The Chinese pursuit of fair skin is still going strong as evidenced by the robust sales of whitening creams here -- which are in fact harmful to the skin. The products contain acid which not only bleach your skin white, but also make the skin layer thinner and thus more susceptible to harmful UV rays.

But I'm going off topic here.

A recent survey commissioned by the Equal Opportunities Commission in Hong Kong has discovered youngsters aged between three and six have more negative attitudes towards people with darker skin.

One hundred and fifty-two children were interviewed face-to-face by the department of child education and community services of the Hong Kong Institute of Vocational Education. They found after the children saw pictures of people with different skin colours, they gave significantly higher scores to white- and yellow-skinned people than those with darker skin.

As a result the government body is calling for better pre-school education and parenting.

Hmmm I wonder how that happened?

When children are babies they are praised for having fair skin and repeated enough times the belief is ingrained in them by the time they're three.

In talking about the results of the survey, which was the first of its kind in the city, commission chairman Lam Woon-kwong says prejudice among children may be escalating.

"We cannot underestimate the problem of discrimination at an early age. I hope the government can set up policies to start teaching the correct values at pre-school," he said.

Professor Wong Wan-chi of the department of educational psychology at the Chinese University of Hong Kong was surprised by the results. "Children usually do not have discriminatory attitudes at early age. As these attitudes do not exist by nature, it has more to do with their education," she said.

Wong said parents and teachers should be more sensitive and careful about their own behaviour. The media should be included here too.

But as I said earlier, cultural beliefs are still very strong and so it's going to take several generations for these preconceptions about skin colour to shake off completely.

Monday, 8 August 2011

Picture of the Day: Third Anniversary

Lighting up the sky with fire

Can you believe it's been three years since the Opening Ceremonies of the Beijing Olympics?

I still vividly remember being on top of the Ling Long Pagoda and watching the amazing fireworks display around us. It was absolutely deafening and awe inspiring.

As Napoleon famously said: "Let China sleep, for when she wakes, she will shake the world."

The Middle Kingdom definitely did so August 8, 2008 with a big bang.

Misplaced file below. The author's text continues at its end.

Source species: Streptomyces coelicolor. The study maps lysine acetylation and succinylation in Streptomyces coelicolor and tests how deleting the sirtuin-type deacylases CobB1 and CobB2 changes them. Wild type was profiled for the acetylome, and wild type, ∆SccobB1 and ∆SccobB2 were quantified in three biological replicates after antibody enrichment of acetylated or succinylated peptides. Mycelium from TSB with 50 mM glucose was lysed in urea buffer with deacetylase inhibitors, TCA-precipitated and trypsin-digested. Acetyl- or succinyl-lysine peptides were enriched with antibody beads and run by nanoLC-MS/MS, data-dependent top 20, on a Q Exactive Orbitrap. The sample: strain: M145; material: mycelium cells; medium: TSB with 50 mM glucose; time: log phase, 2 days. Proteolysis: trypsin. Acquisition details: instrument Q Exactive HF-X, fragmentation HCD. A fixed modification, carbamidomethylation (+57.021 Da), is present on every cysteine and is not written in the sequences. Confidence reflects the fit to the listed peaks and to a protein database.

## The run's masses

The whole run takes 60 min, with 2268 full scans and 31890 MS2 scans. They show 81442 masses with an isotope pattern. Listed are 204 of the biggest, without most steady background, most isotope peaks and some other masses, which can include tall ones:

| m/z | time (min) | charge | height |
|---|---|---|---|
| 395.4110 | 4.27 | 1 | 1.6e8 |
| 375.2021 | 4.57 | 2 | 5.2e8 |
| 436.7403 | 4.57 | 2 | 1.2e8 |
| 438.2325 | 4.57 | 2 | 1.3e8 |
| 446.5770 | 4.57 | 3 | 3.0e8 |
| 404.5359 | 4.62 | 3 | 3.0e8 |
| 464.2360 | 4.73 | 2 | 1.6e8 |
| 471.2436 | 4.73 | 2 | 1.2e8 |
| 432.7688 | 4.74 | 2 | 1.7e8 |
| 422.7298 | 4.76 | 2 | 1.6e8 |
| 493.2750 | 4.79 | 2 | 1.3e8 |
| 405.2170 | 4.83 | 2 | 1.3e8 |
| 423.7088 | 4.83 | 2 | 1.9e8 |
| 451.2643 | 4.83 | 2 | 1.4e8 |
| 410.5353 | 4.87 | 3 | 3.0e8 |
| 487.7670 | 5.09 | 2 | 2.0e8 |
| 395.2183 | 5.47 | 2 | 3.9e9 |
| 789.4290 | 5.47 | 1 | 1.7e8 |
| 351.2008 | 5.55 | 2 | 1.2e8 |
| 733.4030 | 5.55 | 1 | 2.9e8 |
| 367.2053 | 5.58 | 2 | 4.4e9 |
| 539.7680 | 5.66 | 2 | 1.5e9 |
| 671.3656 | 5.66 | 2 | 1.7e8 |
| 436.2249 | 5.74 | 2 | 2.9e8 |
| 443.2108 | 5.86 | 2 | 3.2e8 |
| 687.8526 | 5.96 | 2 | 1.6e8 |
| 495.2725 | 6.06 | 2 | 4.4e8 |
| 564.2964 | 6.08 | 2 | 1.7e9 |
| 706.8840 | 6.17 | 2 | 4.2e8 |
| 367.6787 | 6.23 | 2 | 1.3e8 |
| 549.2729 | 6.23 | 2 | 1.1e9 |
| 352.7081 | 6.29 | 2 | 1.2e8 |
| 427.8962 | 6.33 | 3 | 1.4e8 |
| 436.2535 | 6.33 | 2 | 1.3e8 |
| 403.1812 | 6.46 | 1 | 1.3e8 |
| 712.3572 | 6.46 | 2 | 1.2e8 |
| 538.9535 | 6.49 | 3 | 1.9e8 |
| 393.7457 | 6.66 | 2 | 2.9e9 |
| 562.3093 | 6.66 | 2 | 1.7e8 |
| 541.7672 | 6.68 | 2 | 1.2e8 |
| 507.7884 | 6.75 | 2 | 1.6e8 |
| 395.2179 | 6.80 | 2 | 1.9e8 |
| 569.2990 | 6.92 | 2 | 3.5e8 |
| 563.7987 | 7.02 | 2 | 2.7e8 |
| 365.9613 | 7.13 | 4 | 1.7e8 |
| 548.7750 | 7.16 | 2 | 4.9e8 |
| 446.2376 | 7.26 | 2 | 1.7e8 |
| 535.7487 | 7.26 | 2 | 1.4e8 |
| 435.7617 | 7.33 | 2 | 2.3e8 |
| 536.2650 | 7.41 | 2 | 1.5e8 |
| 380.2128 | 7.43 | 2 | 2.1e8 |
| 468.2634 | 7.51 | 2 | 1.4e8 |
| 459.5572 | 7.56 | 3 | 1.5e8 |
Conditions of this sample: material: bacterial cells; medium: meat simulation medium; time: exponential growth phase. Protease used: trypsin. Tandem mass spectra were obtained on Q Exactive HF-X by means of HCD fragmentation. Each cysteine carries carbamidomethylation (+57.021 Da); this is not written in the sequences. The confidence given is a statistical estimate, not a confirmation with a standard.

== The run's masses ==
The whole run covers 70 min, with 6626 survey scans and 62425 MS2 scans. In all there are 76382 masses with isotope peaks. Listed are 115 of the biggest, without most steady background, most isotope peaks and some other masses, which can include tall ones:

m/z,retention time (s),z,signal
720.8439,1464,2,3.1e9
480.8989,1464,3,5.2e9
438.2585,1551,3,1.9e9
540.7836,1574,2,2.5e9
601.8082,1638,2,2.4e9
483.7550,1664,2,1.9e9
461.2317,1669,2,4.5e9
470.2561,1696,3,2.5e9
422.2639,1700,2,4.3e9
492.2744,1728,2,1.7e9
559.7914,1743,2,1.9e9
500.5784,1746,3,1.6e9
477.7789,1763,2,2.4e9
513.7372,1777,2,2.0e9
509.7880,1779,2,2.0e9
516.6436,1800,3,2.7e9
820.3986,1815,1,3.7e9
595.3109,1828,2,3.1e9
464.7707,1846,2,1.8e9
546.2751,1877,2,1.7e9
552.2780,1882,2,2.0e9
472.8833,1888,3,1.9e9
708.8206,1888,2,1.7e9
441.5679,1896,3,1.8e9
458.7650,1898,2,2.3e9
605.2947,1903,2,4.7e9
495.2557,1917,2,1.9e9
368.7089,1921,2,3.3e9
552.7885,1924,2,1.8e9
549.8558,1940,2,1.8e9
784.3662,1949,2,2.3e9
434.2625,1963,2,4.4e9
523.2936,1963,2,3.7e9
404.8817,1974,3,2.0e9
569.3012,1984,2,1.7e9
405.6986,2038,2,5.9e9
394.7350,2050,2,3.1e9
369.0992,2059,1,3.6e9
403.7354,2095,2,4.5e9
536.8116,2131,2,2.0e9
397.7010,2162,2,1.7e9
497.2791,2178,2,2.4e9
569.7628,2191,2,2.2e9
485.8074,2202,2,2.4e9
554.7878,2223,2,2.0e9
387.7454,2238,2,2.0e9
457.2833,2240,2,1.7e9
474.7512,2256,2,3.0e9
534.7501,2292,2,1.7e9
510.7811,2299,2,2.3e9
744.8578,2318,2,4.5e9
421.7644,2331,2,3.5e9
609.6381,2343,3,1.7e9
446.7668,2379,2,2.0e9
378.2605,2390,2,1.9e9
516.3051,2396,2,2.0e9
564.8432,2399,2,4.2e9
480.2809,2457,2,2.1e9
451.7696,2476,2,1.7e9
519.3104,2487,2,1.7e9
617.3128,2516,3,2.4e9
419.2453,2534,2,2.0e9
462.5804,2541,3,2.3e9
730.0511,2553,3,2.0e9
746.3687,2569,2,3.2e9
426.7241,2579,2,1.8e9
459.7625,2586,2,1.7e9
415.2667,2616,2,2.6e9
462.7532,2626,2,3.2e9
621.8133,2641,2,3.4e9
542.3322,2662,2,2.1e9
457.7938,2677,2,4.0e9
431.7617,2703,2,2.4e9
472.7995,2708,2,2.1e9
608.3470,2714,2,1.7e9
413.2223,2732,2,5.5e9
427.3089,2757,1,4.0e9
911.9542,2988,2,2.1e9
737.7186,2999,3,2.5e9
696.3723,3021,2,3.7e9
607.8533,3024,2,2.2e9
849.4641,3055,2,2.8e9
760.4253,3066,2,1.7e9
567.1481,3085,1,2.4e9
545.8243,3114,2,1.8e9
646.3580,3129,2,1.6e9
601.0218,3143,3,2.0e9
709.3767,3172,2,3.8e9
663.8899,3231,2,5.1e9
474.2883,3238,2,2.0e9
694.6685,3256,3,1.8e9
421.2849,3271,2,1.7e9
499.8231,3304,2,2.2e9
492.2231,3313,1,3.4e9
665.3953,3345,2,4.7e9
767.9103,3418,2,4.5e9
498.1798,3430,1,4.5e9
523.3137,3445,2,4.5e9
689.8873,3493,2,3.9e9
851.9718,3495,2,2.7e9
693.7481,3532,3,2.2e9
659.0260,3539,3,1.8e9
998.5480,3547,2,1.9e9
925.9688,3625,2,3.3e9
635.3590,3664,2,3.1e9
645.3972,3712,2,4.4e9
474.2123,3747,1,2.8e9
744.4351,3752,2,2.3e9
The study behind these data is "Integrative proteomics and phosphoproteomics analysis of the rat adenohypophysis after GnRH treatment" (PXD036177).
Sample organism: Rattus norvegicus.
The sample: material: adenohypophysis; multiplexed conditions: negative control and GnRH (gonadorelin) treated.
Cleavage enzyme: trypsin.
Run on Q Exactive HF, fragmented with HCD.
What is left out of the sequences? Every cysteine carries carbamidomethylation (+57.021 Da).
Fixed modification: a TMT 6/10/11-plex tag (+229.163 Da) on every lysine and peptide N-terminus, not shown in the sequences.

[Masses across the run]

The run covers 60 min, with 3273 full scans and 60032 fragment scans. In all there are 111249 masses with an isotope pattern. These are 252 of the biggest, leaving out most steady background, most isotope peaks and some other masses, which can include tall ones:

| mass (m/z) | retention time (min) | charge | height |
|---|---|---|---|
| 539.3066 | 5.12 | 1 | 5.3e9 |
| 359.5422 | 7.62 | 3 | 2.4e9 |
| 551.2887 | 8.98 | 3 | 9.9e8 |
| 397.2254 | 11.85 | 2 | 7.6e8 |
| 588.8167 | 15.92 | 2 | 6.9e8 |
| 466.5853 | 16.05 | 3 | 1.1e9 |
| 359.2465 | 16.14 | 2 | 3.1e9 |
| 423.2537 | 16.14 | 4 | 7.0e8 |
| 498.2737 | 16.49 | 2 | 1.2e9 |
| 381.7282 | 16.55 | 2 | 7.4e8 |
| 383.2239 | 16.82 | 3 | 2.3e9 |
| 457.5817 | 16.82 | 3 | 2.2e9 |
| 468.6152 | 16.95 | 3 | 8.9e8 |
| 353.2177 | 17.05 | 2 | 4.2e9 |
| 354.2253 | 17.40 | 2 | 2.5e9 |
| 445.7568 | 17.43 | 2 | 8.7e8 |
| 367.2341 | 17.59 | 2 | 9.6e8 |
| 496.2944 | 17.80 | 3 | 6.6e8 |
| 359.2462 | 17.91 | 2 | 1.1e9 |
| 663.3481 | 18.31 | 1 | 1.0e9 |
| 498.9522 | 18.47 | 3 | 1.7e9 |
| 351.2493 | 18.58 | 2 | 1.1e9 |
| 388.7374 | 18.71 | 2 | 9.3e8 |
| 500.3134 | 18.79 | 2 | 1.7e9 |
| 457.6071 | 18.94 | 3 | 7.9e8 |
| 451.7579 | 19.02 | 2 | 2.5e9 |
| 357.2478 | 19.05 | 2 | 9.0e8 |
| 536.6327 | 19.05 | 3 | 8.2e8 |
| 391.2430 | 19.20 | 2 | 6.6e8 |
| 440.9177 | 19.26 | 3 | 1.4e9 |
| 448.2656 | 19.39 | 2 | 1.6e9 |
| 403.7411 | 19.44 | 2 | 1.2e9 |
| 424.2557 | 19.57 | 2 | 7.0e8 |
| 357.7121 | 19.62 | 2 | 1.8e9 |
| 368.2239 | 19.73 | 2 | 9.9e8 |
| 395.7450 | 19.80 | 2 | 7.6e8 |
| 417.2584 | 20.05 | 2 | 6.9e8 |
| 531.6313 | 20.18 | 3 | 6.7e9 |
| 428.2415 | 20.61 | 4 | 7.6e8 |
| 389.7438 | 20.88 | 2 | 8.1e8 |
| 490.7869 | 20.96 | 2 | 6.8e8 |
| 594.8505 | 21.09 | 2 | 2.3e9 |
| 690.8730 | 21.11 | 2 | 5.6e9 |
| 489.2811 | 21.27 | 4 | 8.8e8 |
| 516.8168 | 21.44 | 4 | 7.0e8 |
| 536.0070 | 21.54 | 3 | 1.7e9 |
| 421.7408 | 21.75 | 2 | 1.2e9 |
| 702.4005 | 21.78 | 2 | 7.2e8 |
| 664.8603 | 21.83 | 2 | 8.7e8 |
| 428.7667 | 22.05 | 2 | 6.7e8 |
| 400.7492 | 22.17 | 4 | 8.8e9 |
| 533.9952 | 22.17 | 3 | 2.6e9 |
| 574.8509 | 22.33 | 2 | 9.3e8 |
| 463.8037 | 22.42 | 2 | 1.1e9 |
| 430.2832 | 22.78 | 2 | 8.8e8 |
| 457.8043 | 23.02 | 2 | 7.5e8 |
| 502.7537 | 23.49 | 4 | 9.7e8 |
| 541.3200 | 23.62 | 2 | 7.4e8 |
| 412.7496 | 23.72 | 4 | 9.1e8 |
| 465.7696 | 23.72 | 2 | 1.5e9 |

Simple Pleasures Beyond Reach

Back in October I wrote about how shocked I was to discover that some 1.26 million people in Hong Kong live on HK$100 a day.

And now I read in the paper that many school children from low-income families are deprived of typical Hong Kong sightseeing trips to places like The Peak and Hong Kong Park because they can't afford it.

A survey by the Hong Kong Research Association and International Social Service (Hong Kong) interviewed 893 primary and secondary school students from families receiving government welfare or other subsidies.

Almost 60 percent said they had never been to The Peak, 62 percent to Hong Kong Park in Admiralty, and 55 percent to the Space Museum in Tsim Sha Tsui.

The survey conducted two months ago also found 34 percent of these children wanted a computer the most, followed by visiting tourist spots, then taking part in activities outside of school. Some even wanted to have a private tutor to help them in their studies.

But perhaps most heartbreaking was that 12 percent just wanted to be able to have a birthday cake.

Other shocking statistics include 13 percent only being able to buy milk once a week, while 12 percent said they couldn't even afford it. Sixty-three percent said their families could not afford special foods during festivals like mooncakes for the upcoming Mid-Autumn Festival.

Robert Ng Yat-cheung of the Hong Kong New Arrivals Services Foundation said there was an urgent need to improve the quality of life for these children in low-income groups.

"The Peak and Hong Kong Park are common places for family outings, but many of these young people from needy families are deprived of such fun," he said.

Ng added that in 2006, Hong Kong dumped some 450,000 computers a year, "But many of our needy students do not have a computer of their own. It reflects a worrying fact that Hong Kong has a wide income gap."

How can this be happening? Why is there such a disconnect between the haves and have-nots?

Hong Kong is one of the most consumer-driven cities in the world which gives everyone the impression its people are doing well financially which is hardly the truth.

Why can't non profits gather these dumped computers and hand them out to these kids? Moreover why can't these children get access to programs where they can visit these Hong Kong tourist sites? Some are free and some have a small admission fee. And what about a milk subsidy? Can't the Hong Kong government use the HK$6,000 handout to each permanent resident and give it to those who really need it?

It is an absolute disgrace that Hong Kong cannot get its act together in terms of social services for the needy. It is supposed to be a rich city, wealthy financially but also in terms of taking care of its less privileged to give them a chance to move up in the world.

Where is Chief Executive Donald Tsang Yam-kuen and his administration in helping to close the income gap?

Or are they too busy cozying up to business to realize Hong Kong really does have poor people?